The Boyce Thompson Institute

The Boyce Thompson Institute

A red brick construction, more a shell than a building, sits alone on a small snow-covered plot of land. Gutted and covered in graffiti, it's original purpose is not easily discernible. Though badly neglected, the ruins retained a strangely dignified air, but it was murky and ill-defined. Like some half-remembered dream turned stone.

For nearly a century this hollow edifice has stood on a hillside in Yonkers, NY, and for a large portion of that time it has existed in a state of abandonment. A once-grand establishment reduced to little more than a local curiosity. It had become one of those places that seemed to have always been there, yet few people knew very much about. In truth those sad remains were at one time a noble scientific institute, but before we delve into the history of this storied building, we must first come to understand the man behind its creation.

Our story begins at the turn of the 20th century, with a man named William Boyce Thompson. A very successful businessman who amassed a fortune in the mining industry. However, it is not his wealth which makes Mr. Thompson so worthy of remembrance, but what he chose to do with it. In 1912 Mr. Thompson had completed the construction of his estate in Yonkers, he was only 42 years old and already possessed more than the means to retire and enjoy life at his new estate, relaxing in comfort for the rest of his years. Where most would have finally sat back and enjoyed the fruits of their lifelong labors, Thompson chose to do quite the opposite – With his increased wealth came an increased desire to help those less fortunate than he. His philanthropic efforts started in earnest at the end of the World War, when he began promoting and financially backing war relief funds. Not long after he became involved physically as well as monetarily. In 1917 Mr. Thompson helped lead the Red Cross into Russia to asses the need for medical supplies and other care. It was on that fateful trip that his worldview was altered. The sights he bore witness to in Russia stuck with him for the rest of his days - People deprived of the basic human necessities, living in the streets, and slowly starving to death as a revolution tore cities apart around them.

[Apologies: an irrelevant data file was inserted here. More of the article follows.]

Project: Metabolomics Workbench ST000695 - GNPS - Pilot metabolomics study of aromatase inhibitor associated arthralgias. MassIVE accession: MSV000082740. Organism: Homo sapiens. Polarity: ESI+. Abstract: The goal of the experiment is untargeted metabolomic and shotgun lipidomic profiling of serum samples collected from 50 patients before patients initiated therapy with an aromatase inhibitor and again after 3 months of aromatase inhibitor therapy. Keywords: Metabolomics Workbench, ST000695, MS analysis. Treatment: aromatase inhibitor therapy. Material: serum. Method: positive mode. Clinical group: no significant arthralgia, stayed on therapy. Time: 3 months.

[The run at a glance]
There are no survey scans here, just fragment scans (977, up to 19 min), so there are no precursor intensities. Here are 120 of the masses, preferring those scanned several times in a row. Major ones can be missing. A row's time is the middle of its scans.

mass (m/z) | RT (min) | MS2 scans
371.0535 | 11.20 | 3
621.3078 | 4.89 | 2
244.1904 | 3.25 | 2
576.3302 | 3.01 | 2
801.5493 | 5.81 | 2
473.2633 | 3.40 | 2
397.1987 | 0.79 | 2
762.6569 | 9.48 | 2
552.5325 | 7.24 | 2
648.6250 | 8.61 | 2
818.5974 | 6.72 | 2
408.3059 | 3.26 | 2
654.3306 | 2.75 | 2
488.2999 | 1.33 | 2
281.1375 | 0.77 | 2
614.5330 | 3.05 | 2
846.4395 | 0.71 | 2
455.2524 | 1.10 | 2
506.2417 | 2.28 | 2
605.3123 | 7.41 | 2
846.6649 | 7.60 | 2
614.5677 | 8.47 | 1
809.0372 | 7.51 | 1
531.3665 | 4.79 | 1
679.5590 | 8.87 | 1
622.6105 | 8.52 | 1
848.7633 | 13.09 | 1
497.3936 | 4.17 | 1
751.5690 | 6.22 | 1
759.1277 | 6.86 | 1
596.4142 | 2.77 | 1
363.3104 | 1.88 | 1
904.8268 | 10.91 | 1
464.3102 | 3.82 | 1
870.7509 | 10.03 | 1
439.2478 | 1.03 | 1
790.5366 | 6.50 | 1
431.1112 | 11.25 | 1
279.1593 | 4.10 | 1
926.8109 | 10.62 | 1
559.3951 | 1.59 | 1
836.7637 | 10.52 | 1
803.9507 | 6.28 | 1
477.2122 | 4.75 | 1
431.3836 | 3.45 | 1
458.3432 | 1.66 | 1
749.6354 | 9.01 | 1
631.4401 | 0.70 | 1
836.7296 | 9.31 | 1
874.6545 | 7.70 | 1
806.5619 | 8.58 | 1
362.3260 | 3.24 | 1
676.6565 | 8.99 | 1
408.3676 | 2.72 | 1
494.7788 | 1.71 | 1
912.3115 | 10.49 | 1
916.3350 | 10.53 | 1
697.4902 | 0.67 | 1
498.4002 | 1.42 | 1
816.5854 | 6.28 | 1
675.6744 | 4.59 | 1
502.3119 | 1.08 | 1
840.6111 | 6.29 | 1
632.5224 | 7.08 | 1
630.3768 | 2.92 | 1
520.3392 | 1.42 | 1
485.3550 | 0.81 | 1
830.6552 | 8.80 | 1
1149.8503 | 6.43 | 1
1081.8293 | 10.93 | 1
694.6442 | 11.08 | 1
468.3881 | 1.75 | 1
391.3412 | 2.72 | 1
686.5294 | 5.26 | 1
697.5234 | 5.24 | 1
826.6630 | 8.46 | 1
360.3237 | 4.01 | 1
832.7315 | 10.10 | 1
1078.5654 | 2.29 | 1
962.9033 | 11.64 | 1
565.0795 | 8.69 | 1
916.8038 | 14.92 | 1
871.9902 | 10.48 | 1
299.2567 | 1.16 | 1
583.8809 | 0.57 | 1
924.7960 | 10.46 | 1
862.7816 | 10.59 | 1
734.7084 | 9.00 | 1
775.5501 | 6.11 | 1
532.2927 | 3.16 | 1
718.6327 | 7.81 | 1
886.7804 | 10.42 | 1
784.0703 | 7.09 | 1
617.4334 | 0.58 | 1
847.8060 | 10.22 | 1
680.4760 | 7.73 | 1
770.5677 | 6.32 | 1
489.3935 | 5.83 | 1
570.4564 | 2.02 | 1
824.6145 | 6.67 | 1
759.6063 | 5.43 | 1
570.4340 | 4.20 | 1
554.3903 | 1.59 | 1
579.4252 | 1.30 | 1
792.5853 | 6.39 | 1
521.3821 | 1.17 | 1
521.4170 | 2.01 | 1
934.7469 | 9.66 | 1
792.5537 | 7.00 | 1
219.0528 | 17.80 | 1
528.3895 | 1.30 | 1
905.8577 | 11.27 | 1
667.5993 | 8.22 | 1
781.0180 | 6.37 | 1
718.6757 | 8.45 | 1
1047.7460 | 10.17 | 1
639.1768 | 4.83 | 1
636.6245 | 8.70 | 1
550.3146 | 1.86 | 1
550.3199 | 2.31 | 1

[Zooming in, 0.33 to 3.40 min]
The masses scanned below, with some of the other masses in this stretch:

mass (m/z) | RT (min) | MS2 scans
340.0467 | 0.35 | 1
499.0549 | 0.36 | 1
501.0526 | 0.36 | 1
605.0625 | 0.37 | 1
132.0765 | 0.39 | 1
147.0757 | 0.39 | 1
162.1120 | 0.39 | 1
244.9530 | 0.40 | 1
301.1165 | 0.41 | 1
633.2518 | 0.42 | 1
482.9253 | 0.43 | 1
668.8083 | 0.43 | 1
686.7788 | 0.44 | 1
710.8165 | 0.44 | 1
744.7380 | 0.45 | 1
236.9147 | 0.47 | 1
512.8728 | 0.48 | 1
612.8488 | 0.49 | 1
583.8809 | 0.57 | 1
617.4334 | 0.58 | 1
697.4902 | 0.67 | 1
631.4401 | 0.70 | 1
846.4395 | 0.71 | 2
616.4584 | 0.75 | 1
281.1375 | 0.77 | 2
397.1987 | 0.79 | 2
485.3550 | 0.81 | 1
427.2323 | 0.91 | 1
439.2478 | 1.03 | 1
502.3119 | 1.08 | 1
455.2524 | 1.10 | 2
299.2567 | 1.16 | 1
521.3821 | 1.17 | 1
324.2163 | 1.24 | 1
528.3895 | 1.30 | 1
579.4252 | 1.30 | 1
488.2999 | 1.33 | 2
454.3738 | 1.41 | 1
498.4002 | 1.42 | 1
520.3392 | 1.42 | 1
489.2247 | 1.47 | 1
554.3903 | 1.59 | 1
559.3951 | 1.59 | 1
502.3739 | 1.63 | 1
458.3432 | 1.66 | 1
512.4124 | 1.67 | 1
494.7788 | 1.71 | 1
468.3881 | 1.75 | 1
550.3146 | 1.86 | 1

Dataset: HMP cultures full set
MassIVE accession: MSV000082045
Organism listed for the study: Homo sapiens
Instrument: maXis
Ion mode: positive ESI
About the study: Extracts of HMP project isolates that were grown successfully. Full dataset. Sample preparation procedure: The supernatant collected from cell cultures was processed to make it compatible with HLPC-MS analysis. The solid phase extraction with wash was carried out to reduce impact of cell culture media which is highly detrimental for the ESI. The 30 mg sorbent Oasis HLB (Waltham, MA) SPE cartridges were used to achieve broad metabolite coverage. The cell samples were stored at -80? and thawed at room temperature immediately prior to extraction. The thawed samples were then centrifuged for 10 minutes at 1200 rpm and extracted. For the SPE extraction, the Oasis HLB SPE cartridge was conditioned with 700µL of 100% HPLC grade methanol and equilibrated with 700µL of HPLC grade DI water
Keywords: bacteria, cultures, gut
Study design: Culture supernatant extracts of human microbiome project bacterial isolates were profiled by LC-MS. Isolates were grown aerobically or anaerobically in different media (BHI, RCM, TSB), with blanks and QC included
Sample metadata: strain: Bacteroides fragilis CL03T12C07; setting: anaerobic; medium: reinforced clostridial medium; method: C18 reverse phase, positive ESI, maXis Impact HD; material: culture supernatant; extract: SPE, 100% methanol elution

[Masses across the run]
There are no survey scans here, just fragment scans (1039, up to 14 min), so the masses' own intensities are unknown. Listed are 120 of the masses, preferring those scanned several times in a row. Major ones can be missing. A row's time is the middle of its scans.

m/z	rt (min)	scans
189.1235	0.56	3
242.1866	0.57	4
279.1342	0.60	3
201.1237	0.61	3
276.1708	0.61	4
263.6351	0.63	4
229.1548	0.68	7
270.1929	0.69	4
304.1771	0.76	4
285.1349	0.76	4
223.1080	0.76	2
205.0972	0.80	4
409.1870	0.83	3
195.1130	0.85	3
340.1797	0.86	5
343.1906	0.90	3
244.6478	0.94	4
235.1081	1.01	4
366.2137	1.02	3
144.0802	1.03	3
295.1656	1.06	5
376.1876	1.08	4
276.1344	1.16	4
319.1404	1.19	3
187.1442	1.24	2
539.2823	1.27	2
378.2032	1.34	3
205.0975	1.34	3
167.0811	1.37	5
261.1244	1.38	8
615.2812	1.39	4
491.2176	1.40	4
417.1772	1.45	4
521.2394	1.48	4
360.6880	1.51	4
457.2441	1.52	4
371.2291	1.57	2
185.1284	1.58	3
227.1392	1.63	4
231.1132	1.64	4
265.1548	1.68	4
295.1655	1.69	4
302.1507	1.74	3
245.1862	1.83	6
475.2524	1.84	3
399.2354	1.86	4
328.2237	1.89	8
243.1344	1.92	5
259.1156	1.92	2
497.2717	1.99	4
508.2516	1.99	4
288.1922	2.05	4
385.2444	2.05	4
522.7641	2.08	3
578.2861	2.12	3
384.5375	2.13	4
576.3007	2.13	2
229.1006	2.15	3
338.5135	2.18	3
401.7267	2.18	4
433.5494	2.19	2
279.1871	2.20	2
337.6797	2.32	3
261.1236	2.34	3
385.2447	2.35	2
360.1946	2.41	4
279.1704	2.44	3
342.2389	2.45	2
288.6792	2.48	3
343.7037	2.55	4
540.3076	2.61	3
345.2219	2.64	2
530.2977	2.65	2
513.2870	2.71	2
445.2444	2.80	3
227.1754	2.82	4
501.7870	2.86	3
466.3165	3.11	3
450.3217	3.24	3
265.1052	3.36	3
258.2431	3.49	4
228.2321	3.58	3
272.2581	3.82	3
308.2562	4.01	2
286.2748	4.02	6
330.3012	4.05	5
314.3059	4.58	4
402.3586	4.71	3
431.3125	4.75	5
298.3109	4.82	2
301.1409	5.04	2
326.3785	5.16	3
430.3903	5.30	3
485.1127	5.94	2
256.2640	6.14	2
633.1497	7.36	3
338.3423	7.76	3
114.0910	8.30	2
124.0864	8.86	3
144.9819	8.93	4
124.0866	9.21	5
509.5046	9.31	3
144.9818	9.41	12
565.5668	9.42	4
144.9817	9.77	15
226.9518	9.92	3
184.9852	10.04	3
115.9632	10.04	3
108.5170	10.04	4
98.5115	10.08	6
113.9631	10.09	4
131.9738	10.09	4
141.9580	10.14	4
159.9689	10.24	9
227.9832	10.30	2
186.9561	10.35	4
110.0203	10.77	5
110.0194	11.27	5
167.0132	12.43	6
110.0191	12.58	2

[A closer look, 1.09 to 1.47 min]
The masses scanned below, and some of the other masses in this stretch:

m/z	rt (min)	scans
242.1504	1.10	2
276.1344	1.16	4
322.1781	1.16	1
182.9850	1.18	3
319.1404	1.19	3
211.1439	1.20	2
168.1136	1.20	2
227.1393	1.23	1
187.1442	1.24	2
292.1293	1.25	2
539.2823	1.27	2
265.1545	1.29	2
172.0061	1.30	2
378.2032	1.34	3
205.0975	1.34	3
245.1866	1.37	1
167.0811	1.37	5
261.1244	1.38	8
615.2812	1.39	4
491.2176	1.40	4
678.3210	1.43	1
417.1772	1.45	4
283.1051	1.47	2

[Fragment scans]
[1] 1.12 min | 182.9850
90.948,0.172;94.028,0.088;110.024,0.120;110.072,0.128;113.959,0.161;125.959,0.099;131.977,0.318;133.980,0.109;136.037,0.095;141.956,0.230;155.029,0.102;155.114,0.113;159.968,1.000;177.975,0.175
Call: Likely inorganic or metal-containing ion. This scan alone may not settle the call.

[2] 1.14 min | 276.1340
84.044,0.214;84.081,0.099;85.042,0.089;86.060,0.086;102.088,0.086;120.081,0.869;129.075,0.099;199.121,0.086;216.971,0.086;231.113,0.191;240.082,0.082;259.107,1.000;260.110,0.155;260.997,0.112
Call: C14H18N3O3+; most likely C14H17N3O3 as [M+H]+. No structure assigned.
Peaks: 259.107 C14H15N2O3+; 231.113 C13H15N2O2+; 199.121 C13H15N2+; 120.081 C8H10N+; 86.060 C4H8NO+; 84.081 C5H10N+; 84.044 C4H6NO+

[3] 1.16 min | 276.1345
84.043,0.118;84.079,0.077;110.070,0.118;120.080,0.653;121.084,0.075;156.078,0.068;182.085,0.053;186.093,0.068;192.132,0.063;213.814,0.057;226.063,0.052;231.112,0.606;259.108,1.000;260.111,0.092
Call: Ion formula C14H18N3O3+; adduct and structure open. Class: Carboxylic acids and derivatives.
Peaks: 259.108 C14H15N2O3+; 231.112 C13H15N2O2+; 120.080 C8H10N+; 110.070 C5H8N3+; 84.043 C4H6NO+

Upon returning to the United States, Thompson set to work with what was to be his life-defining purpose. His aim was made clear by a statement he made regarding his plans: “There will be two hundred million people in this country pretty soon. It’s going to be a question of bread, of primary food supply. That question is beyond politicians and sociologists. I think I will work out some institution to deal with plant physiology, to help protect the basic needs of the 200 million. Not a uplift foundation, but a scientific institution dealing with definite things, like germination, parasites, plant diseases, and plant potentialities.” In short, Mr. Thompson's goal was to ensure that the sights he saw overseas were never to occur again.